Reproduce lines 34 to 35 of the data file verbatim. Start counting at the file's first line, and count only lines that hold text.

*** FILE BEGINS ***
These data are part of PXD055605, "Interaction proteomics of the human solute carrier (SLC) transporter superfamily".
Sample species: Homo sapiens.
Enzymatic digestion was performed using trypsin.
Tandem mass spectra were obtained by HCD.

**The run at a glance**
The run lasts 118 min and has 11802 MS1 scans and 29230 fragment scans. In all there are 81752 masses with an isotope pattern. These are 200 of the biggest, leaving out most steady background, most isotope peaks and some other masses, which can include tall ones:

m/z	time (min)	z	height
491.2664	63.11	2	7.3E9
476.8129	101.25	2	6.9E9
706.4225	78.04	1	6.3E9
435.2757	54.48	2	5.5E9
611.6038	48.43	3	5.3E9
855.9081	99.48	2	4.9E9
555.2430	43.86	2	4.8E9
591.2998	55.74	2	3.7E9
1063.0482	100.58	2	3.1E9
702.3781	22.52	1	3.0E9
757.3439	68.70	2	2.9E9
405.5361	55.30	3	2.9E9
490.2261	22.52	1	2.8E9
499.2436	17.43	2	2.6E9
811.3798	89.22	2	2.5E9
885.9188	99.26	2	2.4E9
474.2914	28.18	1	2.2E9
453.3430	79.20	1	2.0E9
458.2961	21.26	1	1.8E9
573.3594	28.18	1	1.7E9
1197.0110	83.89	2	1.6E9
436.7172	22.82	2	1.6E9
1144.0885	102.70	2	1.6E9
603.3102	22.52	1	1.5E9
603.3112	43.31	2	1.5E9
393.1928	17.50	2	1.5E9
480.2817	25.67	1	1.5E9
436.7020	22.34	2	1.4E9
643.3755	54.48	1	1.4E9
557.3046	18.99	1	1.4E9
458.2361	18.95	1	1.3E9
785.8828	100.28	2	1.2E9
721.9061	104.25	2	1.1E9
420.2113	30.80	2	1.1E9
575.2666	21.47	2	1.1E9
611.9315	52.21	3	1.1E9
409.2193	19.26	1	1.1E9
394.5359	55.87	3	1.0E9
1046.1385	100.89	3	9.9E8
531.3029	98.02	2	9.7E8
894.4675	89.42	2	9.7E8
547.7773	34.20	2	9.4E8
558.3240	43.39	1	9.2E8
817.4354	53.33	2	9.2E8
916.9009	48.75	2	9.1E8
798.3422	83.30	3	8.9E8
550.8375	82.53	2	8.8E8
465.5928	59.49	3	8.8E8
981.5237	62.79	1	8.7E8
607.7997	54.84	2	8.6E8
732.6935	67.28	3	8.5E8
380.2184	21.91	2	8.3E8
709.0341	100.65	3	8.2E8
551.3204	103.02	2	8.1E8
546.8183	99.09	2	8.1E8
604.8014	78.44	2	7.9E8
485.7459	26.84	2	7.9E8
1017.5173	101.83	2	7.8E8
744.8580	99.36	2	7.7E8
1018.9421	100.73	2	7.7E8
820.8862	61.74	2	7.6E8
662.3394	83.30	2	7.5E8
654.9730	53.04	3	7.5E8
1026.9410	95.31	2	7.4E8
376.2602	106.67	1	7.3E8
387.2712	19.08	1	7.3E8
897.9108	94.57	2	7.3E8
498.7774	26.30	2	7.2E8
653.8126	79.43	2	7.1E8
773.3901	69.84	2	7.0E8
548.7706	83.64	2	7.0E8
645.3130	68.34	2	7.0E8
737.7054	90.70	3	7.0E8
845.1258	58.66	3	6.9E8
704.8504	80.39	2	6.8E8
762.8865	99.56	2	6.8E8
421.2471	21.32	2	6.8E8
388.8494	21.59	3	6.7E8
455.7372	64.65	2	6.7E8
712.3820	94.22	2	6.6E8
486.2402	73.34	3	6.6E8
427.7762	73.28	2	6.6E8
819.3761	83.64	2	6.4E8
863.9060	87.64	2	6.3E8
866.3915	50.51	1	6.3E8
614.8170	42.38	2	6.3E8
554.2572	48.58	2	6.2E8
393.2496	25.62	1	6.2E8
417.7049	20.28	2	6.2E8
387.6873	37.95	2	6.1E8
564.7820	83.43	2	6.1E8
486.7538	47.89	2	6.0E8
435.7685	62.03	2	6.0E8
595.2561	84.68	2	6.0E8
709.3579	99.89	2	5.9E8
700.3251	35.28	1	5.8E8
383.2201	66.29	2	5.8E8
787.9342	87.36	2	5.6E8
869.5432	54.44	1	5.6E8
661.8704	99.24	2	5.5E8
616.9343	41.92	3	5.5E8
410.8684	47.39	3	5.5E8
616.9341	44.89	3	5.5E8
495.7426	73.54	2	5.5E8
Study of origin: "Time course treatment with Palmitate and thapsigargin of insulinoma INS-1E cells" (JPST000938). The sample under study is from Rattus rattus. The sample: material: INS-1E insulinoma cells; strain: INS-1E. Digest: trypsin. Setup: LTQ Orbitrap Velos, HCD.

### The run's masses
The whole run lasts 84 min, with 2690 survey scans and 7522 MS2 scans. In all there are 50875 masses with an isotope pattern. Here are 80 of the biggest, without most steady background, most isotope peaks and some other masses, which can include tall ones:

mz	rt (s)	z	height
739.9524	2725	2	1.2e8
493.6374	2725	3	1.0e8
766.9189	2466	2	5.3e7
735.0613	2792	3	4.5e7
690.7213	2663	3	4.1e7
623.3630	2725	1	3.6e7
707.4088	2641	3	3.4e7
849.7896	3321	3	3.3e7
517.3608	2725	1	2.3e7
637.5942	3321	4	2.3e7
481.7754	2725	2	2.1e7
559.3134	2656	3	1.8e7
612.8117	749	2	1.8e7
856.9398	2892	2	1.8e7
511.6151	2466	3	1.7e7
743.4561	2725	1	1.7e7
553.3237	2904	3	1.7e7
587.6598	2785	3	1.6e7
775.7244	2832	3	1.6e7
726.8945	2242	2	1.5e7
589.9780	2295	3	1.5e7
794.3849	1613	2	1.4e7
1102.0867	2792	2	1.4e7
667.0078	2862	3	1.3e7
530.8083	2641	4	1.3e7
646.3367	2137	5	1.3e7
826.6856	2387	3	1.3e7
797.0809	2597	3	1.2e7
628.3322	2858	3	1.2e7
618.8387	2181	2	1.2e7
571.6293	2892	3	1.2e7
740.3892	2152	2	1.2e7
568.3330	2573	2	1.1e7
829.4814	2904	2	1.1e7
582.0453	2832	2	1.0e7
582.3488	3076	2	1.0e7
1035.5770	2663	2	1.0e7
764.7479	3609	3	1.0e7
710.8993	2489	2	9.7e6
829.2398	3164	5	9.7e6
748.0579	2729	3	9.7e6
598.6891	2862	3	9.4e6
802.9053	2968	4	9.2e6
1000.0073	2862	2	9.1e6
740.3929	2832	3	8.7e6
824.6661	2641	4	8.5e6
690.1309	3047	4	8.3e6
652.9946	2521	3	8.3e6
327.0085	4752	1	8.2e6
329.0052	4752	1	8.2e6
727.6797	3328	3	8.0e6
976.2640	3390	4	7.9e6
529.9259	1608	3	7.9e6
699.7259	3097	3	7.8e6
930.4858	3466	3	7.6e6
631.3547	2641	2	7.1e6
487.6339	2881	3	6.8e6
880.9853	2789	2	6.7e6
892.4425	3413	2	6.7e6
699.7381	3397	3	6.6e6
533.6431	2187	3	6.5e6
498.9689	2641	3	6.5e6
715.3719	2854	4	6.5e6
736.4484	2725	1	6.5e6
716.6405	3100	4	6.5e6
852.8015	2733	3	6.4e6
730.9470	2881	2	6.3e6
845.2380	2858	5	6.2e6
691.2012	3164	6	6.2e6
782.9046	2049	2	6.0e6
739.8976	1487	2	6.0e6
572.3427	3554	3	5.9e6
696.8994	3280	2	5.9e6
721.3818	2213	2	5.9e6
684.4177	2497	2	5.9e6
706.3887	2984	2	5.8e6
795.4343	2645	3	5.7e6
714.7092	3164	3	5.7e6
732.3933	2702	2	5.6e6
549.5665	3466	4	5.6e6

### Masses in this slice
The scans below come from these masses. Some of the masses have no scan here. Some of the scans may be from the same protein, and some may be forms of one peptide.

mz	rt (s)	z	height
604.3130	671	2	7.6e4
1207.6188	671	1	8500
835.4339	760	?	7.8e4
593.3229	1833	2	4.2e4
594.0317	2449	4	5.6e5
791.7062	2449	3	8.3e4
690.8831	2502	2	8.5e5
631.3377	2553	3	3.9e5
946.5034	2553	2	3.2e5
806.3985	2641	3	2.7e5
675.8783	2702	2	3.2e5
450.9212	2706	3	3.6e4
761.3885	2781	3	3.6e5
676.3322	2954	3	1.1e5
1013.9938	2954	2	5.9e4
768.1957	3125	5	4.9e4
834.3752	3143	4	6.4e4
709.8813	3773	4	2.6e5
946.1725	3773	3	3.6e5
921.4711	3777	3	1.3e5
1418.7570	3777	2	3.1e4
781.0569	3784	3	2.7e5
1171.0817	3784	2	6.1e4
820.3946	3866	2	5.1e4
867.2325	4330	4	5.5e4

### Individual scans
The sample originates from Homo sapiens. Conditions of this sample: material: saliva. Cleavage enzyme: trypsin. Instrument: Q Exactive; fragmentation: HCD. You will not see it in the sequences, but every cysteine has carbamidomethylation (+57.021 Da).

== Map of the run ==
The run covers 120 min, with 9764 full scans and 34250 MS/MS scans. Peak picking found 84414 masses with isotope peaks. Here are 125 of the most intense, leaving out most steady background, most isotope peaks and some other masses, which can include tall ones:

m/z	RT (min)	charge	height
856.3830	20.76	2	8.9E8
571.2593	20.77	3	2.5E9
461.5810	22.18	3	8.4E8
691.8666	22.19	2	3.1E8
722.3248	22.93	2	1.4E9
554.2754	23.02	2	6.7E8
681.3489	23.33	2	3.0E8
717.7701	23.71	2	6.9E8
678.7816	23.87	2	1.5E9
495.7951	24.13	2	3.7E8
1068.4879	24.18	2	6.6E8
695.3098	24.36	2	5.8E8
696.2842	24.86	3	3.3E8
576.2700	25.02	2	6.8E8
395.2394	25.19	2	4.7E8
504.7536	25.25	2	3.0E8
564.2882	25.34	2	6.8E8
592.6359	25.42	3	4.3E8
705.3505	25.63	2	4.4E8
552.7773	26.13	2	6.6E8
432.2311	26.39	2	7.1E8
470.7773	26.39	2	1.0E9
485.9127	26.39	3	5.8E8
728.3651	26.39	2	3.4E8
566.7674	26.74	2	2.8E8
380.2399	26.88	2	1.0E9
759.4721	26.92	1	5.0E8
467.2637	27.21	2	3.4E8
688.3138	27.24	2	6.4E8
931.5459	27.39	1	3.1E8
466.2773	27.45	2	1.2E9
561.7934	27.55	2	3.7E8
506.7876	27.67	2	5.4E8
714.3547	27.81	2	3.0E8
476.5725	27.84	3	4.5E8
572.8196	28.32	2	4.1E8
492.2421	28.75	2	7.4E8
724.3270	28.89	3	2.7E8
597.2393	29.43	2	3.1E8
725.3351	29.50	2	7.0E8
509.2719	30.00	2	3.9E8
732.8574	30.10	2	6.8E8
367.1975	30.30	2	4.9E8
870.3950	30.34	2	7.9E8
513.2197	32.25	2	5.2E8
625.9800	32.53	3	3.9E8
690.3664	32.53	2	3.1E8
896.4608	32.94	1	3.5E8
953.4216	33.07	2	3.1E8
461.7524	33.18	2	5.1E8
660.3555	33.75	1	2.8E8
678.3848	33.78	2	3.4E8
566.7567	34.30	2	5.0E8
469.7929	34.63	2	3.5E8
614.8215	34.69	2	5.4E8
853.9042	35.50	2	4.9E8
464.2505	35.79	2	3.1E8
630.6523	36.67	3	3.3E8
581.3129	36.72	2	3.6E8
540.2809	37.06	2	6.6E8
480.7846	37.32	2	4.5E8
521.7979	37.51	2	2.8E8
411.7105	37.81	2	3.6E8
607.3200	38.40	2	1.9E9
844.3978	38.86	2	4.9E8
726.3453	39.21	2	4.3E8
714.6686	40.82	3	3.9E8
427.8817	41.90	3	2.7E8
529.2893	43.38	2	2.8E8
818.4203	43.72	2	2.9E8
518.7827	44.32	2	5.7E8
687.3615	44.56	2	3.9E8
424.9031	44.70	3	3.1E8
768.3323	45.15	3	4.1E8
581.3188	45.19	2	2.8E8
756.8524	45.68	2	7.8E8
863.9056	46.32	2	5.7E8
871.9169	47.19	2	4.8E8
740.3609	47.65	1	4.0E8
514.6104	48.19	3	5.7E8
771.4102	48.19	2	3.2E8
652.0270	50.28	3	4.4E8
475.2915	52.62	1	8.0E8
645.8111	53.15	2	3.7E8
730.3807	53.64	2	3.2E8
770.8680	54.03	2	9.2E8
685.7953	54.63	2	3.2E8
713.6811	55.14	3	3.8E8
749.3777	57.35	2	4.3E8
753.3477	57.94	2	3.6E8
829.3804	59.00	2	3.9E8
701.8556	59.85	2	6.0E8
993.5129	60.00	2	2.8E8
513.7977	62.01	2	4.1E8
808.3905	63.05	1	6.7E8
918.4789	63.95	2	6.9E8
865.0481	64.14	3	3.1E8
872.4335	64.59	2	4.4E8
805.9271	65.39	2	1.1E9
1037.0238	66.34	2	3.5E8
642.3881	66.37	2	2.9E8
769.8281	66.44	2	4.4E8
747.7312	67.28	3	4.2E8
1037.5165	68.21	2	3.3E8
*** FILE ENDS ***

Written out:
480.2817	25.67	1	1.5E9
436.7020	22.34	2	1.4E9